In 2008, the Burlington Northern and Santa Fe Railroad Corp., in conjunction with the Department of the Army, developed a hydrogen-electric railroad engine. It was successfully demonstrated on their tracks in Topeka, Kan.

Just recently, Boeing, in conjunction with the Army, successfully developed a single-seat, propeller-driven hydrogen-electric airplane. In my opinion, the next generation of remotely controlled military reconnaissance drones will be driven by hydrogen.

Maybe the Army does not believe that our supplies of oil are sufficient in the event of war. In Germany and Japan, they are turning out hydrogen-electric cars, buses and small trucks. They can no longer depend on oil for transportation.

We need to develop hydrogen fuel for our future transportation needs. We need an independent source of energy. As reported in The Portland Press Herald, there is a current opportunity to begin the production of hydrogen fuel cells at Sparhawk Mill in Yarmouth. Using wastewater and electric generating capacity at the mill, hydrogen fuel cells could be produced economically at the site, thus providing employment for many people. Perhaps the newly selected candidates for governor will offer to support this effort financially.

Finally, we need an alternate source of energy for good old capitalist competition. Big Oil has become a monopoly and it needs to have a competitor in the marketplace.

Herbert W. Twiddy


Dream may be utopian, but still is worthy goal

When my feet are firmly planted in mid-air, I dream of a utopian democratic political system in which a broad-based citizenry possesses the political freedom to elect and oust governments, and become architects of the laws under which they live.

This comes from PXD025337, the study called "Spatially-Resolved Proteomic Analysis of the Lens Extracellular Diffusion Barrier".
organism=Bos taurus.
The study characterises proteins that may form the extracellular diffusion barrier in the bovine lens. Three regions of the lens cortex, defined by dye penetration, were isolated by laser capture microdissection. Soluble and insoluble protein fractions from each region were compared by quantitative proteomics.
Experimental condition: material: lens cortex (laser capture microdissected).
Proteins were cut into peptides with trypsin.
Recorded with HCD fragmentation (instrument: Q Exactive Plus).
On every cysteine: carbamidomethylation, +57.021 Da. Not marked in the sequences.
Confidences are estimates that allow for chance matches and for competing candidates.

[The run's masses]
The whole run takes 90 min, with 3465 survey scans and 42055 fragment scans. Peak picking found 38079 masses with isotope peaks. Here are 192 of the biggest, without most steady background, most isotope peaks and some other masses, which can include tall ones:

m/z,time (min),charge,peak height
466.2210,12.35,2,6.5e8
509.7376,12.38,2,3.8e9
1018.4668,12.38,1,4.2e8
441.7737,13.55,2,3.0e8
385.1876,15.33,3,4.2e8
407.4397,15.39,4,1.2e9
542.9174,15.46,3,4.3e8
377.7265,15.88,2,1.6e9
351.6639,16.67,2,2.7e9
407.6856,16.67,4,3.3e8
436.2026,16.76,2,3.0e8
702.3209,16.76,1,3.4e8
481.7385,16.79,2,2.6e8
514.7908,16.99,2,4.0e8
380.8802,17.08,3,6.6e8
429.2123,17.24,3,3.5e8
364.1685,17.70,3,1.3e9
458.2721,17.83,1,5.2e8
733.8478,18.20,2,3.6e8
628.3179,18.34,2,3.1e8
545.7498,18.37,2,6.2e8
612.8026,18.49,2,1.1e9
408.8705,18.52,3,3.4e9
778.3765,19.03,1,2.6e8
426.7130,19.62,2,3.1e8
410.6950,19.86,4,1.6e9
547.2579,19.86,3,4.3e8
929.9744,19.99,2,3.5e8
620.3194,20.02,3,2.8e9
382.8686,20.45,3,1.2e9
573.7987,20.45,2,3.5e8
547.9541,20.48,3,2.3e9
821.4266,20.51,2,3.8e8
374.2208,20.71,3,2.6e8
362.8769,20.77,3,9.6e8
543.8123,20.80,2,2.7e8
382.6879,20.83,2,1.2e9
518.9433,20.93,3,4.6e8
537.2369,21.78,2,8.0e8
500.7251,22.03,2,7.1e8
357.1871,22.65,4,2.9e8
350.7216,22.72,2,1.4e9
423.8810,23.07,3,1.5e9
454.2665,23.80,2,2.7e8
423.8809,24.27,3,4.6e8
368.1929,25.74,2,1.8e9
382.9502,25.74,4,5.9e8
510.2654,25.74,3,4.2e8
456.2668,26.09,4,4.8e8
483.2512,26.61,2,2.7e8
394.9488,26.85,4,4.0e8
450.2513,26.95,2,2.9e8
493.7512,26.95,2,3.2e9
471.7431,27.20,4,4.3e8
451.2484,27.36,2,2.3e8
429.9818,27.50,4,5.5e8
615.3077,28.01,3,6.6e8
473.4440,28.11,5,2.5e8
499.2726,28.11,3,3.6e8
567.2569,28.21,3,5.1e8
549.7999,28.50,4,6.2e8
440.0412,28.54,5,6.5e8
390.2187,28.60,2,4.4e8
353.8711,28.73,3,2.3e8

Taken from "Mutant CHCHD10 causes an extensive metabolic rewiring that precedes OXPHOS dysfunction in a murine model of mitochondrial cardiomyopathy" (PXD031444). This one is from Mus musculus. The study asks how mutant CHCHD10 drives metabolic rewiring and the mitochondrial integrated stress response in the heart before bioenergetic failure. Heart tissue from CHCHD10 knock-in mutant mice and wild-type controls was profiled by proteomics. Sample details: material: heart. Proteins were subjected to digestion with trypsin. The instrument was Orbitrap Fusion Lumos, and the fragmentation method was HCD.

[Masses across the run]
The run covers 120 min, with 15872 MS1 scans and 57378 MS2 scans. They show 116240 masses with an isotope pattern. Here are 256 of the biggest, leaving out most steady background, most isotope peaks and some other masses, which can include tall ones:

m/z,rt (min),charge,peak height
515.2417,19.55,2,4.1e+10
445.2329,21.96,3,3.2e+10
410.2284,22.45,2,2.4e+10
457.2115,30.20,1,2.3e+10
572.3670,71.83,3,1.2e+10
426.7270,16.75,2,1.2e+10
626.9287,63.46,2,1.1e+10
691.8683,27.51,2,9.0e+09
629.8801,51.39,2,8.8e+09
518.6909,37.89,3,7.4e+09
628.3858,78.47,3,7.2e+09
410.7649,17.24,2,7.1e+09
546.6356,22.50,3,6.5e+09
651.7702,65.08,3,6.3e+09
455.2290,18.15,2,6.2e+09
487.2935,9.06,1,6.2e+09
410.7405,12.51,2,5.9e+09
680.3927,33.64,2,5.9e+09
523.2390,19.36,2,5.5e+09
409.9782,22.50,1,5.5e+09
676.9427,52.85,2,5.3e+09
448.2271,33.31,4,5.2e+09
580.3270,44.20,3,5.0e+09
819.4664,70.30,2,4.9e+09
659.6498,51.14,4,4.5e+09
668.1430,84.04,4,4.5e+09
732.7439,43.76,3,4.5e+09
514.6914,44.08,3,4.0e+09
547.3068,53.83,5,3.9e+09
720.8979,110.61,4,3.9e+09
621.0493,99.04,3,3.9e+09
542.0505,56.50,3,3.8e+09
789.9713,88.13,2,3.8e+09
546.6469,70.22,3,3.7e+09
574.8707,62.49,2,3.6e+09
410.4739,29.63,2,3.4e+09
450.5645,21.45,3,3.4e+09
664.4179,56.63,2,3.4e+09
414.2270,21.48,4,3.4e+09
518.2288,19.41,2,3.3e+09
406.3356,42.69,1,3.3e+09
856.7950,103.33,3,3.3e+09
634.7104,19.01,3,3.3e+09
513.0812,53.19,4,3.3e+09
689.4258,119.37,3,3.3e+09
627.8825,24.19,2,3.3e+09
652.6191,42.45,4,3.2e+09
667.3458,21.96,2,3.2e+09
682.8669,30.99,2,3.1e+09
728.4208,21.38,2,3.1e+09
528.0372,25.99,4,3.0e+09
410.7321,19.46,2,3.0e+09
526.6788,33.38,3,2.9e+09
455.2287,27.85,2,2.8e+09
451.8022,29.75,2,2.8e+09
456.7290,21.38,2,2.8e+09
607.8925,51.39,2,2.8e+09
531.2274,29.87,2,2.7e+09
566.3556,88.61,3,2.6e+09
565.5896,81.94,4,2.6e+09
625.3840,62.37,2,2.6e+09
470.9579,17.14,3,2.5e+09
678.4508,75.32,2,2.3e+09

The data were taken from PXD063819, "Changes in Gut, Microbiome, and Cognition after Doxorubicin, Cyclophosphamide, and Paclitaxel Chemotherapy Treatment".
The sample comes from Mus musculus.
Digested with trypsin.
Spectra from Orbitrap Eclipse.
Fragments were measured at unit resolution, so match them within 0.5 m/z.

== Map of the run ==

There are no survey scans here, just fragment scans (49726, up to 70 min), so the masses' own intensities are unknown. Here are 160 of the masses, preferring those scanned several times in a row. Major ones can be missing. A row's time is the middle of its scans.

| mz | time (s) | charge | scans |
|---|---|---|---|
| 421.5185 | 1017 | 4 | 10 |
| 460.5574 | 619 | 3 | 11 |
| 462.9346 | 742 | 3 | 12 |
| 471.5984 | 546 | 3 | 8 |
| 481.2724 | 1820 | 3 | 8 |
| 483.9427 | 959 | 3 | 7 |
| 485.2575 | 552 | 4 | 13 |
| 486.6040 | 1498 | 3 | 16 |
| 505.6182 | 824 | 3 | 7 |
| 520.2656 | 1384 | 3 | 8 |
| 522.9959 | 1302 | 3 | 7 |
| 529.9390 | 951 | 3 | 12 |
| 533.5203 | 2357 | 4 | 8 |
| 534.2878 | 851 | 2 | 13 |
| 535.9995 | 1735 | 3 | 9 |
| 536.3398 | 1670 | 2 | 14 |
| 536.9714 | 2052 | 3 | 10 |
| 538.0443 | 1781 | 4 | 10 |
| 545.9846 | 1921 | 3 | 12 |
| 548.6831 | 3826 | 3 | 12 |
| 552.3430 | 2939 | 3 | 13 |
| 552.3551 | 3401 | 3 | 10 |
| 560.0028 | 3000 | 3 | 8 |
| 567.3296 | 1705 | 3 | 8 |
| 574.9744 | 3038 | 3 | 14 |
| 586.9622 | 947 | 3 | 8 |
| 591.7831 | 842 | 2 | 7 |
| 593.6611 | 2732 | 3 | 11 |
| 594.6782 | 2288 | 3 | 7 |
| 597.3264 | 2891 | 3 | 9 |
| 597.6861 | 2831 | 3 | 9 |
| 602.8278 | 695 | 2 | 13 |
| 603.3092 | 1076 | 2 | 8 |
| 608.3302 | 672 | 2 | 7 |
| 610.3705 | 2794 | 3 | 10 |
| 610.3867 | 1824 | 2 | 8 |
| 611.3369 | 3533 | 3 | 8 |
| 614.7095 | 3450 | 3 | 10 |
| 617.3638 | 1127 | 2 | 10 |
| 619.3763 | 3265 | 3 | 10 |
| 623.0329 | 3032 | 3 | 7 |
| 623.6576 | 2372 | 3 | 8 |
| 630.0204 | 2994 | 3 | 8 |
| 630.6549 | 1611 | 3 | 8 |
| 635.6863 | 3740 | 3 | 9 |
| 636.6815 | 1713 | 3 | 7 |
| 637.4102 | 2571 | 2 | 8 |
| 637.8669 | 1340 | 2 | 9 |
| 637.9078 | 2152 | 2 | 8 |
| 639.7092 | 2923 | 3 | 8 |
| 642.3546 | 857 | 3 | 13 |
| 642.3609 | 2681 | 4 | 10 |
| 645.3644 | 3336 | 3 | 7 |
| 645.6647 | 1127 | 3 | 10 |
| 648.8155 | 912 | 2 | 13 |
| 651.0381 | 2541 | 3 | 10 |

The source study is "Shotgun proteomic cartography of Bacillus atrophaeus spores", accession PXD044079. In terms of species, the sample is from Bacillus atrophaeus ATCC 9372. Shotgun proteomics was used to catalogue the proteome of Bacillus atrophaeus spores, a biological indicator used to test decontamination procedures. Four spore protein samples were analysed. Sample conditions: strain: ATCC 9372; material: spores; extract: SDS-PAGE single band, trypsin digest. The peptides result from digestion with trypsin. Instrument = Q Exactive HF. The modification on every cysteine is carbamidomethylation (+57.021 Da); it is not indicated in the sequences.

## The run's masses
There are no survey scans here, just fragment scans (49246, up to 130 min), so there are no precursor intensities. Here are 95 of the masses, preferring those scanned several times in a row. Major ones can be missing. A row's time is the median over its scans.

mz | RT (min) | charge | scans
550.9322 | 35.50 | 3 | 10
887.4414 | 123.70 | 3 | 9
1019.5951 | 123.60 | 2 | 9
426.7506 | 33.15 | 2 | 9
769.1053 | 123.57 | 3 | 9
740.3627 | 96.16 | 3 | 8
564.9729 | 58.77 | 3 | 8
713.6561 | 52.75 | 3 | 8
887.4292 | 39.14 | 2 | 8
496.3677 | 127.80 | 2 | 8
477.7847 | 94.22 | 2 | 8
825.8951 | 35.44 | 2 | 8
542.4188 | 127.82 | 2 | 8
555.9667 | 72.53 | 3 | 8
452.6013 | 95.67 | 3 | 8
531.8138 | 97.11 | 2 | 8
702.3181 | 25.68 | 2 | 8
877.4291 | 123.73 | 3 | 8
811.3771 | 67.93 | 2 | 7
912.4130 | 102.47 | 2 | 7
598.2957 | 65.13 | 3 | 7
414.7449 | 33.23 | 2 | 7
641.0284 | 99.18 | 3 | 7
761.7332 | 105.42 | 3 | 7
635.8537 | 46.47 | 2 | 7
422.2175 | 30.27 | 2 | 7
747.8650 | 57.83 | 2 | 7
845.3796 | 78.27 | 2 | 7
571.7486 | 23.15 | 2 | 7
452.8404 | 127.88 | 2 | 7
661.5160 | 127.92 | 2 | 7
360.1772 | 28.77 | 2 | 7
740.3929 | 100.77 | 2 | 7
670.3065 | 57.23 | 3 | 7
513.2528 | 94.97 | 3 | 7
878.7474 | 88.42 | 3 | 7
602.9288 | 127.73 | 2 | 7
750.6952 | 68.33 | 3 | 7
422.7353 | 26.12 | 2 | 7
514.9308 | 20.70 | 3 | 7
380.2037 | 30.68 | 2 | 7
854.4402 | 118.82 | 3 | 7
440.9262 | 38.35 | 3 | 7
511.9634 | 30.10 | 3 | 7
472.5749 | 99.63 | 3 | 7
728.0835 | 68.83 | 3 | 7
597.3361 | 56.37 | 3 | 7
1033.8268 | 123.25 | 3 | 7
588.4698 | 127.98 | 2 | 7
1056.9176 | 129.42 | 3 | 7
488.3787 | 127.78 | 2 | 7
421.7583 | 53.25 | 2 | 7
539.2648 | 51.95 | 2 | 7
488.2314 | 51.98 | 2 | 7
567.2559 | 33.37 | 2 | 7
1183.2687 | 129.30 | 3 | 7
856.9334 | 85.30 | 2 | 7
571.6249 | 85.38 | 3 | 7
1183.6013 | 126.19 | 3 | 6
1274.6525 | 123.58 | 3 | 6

I dream that citizens are committed to obeying the law because it was legitimately made, and not whether it perfectly mirrors their own ideas, values and beliefs.

I dream that those who oppose the law are included in the system and possess the freedom to organize, march, speak, write, or, if possessed with a burning sense of injustice, engage in peaceful civil disobedience to alter it.

I dream, too, that political equality and the sovereign voice of the people are not negated by the power of wealth, and that the jewel of free speech is not hobbled by fear and intimidation and confined in content to that which some find to be non-offensive in nature i.e., compatible with their own views

I dream that dissenting individuals and groups are not politically marginalized if they voice unpopular or unorthodox views, that their voices and writings are not silenced, their social status shattered, or their lives and property threatened.

Yes, there is even a place in this utopia for “true believers” from the “left” or “right” for whom all definitions are in and nothing remains to be discussed, and for whom tolerance is a negative value that simply permits the existence of evil.

This preface to my political Shangri-La reveals individuals engaged in rational discourse and constructive criticism, who project a demeanor of civility, and who are committed to a genuine effort to avoid demagoguery.

Back to Earth and the task of closing the political chasm between the dream and the reality, and of securing this most promising political model for governing and resolving political differences.

Charles A. Scontras

Cape Elizabeth